It was always clear that the cuts regime to reduce the deficit would require savings in public sector property and facilities management. An indication of the scale of those savings became evident at the launch of central government’s Property Asset Management “profession” at the Department for Business Innovation and Skills yesterday.
“We need to save £5bn on annual operating costs of £25bn,” said John McCready as he officially took over from Tim Laurence (former Head of Defence Estates) as “head of profession”. Additionally, when the property market returns (possibly more of an if than a when), the Treasury will be looking for capital receipts of £20bn. To indicate the challenge, McCready compared this figure with the market capitalisation of Land Securities, around £45bn.
So, is there still the will and as importantly, the money, to develop the PAM profession acrossWhitehall? Tim Laurence spoke of “a significant milestone”, “massive challenge”, the need to “respond with agility”.
The Office of Government Commerce team behind the initiative has analysed the 4,000 plus people within the footprint and concluded that about 50% are “practitioners”, 34% are “qualified professionals”, 15% belong to the “wider PAM community” in finance, ICT and HR and just 1% are senior leaders, most of whom have no professional property qualifications.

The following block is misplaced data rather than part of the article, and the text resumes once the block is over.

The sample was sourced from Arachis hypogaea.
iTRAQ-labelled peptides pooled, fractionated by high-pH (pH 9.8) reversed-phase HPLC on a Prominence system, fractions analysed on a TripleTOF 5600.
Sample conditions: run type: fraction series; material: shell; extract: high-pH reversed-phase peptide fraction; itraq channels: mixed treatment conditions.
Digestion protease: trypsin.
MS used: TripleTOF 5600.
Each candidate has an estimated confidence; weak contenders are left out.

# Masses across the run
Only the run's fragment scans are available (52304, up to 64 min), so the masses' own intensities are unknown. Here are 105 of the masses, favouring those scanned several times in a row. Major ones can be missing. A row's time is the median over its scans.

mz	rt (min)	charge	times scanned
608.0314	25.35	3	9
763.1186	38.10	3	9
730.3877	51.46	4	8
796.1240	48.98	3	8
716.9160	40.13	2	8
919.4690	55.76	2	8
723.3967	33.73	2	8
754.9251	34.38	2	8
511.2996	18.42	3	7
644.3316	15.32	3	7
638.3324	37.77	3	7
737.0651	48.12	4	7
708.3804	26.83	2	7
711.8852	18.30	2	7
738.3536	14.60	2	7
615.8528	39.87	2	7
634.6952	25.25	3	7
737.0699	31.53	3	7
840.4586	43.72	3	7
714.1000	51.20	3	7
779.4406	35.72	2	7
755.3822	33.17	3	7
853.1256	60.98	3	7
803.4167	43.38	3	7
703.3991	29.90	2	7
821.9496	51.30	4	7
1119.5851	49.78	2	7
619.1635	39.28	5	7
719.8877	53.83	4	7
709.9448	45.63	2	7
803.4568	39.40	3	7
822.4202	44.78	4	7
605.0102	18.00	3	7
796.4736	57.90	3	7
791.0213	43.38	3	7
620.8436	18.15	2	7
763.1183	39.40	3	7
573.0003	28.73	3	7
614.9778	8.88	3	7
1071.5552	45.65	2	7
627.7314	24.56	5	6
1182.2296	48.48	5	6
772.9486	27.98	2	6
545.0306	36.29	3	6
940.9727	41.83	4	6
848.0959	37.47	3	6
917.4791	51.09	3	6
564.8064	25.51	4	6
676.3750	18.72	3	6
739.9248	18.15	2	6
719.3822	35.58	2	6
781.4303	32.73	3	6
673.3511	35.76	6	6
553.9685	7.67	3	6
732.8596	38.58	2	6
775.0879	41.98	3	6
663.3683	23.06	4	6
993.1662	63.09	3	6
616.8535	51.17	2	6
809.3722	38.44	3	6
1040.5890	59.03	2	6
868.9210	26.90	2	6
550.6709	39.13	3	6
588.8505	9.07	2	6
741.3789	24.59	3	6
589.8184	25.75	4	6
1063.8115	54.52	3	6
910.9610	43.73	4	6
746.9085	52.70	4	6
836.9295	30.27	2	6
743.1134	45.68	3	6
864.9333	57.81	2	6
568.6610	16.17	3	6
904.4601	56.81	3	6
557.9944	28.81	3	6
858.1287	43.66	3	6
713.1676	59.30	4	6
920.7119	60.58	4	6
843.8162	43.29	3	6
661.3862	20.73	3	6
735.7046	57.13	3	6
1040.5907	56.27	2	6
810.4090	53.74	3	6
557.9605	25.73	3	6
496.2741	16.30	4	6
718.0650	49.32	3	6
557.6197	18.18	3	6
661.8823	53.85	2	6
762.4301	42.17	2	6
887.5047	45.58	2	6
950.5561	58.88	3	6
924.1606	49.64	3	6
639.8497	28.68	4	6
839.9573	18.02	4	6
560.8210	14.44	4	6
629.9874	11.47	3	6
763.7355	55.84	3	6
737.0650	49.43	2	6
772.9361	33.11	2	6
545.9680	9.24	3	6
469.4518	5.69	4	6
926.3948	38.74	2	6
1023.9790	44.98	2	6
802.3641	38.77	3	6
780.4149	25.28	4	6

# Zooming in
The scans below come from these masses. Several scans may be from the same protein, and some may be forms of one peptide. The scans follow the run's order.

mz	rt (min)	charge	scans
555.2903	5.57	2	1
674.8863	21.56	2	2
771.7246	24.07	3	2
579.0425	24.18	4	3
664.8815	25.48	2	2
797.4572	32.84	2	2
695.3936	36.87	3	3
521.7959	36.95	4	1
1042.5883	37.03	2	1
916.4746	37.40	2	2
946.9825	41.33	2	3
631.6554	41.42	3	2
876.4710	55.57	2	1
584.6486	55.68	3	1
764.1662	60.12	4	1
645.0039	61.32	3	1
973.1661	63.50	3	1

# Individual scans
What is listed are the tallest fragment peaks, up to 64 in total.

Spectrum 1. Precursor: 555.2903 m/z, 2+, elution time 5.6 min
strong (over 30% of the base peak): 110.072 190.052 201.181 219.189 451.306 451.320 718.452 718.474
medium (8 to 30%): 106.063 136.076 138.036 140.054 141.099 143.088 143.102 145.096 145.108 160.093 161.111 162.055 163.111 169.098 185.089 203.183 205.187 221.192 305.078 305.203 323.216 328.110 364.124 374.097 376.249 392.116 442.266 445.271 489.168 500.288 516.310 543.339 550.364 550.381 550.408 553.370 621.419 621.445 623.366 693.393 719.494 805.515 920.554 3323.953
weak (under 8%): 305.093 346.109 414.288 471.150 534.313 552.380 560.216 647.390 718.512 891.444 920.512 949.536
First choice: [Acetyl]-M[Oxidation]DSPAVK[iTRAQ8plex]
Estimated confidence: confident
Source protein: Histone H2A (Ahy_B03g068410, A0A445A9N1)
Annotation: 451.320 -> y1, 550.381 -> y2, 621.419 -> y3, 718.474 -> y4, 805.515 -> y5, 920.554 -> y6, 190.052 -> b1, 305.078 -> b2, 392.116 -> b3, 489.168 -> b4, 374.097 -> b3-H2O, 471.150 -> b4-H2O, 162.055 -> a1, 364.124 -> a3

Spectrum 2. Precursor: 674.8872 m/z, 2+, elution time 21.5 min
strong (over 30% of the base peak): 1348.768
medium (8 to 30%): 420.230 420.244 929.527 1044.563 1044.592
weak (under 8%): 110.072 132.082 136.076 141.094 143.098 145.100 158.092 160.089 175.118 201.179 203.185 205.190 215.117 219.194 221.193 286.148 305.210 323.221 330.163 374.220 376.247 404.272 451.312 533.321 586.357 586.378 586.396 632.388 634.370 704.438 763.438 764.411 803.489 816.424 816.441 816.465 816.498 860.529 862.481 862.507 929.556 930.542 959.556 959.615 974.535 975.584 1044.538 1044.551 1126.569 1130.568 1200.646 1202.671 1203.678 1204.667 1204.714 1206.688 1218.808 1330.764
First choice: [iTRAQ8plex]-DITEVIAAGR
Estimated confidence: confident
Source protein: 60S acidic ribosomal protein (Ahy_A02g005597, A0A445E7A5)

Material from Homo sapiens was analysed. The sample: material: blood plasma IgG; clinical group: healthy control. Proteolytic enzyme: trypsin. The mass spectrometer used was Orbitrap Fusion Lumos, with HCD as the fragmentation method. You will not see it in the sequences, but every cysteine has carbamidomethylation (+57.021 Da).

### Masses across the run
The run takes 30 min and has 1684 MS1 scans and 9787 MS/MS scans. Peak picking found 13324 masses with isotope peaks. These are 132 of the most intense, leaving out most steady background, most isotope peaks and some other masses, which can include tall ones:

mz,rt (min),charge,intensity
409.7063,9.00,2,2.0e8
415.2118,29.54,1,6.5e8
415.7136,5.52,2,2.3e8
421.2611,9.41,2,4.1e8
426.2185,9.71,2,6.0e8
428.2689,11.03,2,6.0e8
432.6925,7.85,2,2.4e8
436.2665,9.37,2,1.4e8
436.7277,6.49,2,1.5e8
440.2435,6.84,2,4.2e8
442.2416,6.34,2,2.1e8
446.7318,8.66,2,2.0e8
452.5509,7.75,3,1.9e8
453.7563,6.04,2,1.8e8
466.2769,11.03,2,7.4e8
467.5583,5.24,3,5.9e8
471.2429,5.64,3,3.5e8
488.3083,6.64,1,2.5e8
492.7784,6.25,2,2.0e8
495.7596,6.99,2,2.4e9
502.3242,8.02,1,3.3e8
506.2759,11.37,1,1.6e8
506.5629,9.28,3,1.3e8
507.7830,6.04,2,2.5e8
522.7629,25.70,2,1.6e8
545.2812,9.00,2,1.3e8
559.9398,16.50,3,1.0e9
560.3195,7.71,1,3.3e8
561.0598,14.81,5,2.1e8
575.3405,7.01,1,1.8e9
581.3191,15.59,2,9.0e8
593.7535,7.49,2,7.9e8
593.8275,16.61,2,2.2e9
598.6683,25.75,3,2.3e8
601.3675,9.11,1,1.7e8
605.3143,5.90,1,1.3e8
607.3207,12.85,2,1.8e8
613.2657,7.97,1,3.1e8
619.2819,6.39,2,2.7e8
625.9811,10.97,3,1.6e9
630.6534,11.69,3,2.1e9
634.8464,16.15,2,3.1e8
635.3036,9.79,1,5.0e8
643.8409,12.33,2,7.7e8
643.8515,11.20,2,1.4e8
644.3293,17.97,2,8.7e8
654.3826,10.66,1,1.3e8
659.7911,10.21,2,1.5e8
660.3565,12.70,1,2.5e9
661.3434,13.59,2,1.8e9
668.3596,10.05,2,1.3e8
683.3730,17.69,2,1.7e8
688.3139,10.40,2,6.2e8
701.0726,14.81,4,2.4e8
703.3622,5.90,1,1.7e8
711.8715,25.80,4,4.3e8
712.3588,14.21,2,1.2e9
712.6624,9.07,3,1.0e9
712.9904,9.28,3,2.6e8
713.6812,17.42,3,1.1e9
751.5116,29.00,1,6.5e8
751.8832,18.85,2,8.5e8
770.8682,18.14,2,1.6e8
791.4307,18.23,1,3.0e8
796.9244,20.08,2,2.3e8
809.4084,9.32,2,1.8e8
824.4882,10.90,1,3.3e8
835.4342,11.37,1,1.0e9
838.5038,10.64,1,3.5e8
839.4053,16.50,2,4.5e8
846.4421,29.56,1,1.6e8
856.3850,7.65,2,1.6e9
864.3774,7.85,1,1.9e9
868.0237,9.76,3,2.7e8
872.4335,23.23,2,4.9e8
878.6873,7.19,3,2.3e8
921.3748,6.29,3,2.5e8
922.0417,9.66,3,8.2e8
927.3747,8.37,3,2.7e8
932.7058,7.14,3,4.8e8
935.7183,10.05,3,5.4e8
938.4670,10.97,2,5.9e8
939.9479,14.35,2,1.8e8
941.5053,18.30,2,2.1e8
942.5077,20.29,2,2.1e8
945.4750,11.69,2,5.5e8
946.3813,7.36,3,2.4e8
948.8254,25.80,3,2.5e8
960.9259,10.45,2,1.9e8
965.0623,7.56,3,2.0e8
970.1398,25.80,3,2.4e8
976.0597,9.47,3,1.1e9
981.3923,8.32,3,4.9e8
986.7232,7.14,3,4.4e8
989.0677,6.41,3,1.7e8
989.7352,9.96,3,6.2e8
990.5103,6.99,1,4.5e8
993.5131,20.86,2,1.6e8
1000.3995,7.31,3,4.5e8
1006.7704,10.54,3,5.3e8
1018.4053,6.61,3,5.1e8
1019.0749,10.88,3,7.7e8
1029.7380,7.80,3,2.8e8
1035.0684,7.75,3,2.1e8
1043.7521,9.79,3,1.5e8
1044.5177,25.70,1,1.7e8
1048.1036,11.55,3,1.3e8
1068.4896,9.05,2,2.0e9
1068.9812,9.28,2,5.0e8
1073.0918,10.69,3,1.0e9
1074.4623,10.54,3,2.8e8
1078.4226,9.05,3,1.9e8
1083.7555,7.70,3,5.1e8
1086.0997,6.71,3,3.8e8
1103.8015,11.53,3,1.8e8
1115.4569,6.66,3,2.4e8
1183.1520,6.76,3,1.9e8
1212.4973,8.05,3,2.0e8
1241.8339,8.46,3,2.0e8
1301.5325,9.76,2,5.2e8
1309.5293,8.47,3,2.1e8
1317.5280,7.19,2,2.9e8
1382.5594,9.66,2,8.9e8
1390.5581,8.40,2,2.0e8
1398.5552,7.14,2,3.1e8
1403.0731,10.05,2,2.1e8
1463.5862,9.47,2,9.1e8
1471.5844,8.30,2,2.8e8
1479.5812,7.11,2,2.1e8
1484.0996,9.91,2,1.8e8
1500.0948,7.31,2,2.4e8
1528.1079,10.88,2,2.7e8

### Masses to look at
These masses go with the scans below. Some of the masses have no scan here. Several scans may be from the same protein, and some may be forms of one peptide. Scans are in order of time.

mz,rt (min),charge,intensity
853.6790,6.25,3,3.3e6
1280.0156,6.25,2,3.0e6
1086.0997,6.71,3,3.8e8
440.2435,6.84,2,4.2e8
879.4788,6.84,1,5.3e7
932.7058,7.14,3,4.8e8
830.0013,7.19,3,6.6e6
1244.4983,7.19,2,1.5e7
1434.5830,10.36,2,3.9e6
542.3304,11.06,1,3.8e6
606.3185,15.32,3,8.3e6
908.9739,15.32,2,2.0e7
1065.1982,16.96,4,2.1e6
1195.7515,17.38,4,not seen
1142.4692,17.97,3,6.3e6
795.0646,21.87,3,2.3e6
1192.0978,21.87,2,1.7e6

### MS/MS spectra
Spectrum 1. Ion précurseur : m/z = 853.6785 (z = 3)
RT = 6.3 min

BIFM, RICS and the National School of Government all supported the launch with information on education programmes and qualifications which can help to bridge the skills gap.
The diversity of backgrounds and roles across central government property management (neatly illustrated by a video featuring FMs and others describing their jobs) prompted Laurence to talk about a “community of professions” rather than a profession.
McCready, Head of the new Government Property Unit and an accountant by training, paid tribute to the work done so far but there was a shift in emphasis. OGC has been brought within the Efficiency & Reform Group of the Cabinet Office and McCready said public sector property professionals will need to reduce their footprint, cut costs and be much more commercial in their dealings with the private sector.
Citing corporate real estate practice, he recommended divorcing asset management from the underlying business. This might sound like a return to the short-lived Property Holdings model of the early 1990s but McCready rejected this interpretation.
What it may mean though, is a more rational management of government property, turning valuable assets into cash and more co-location. Occasionally, the inexorable logic of the property market may trump departmental preference.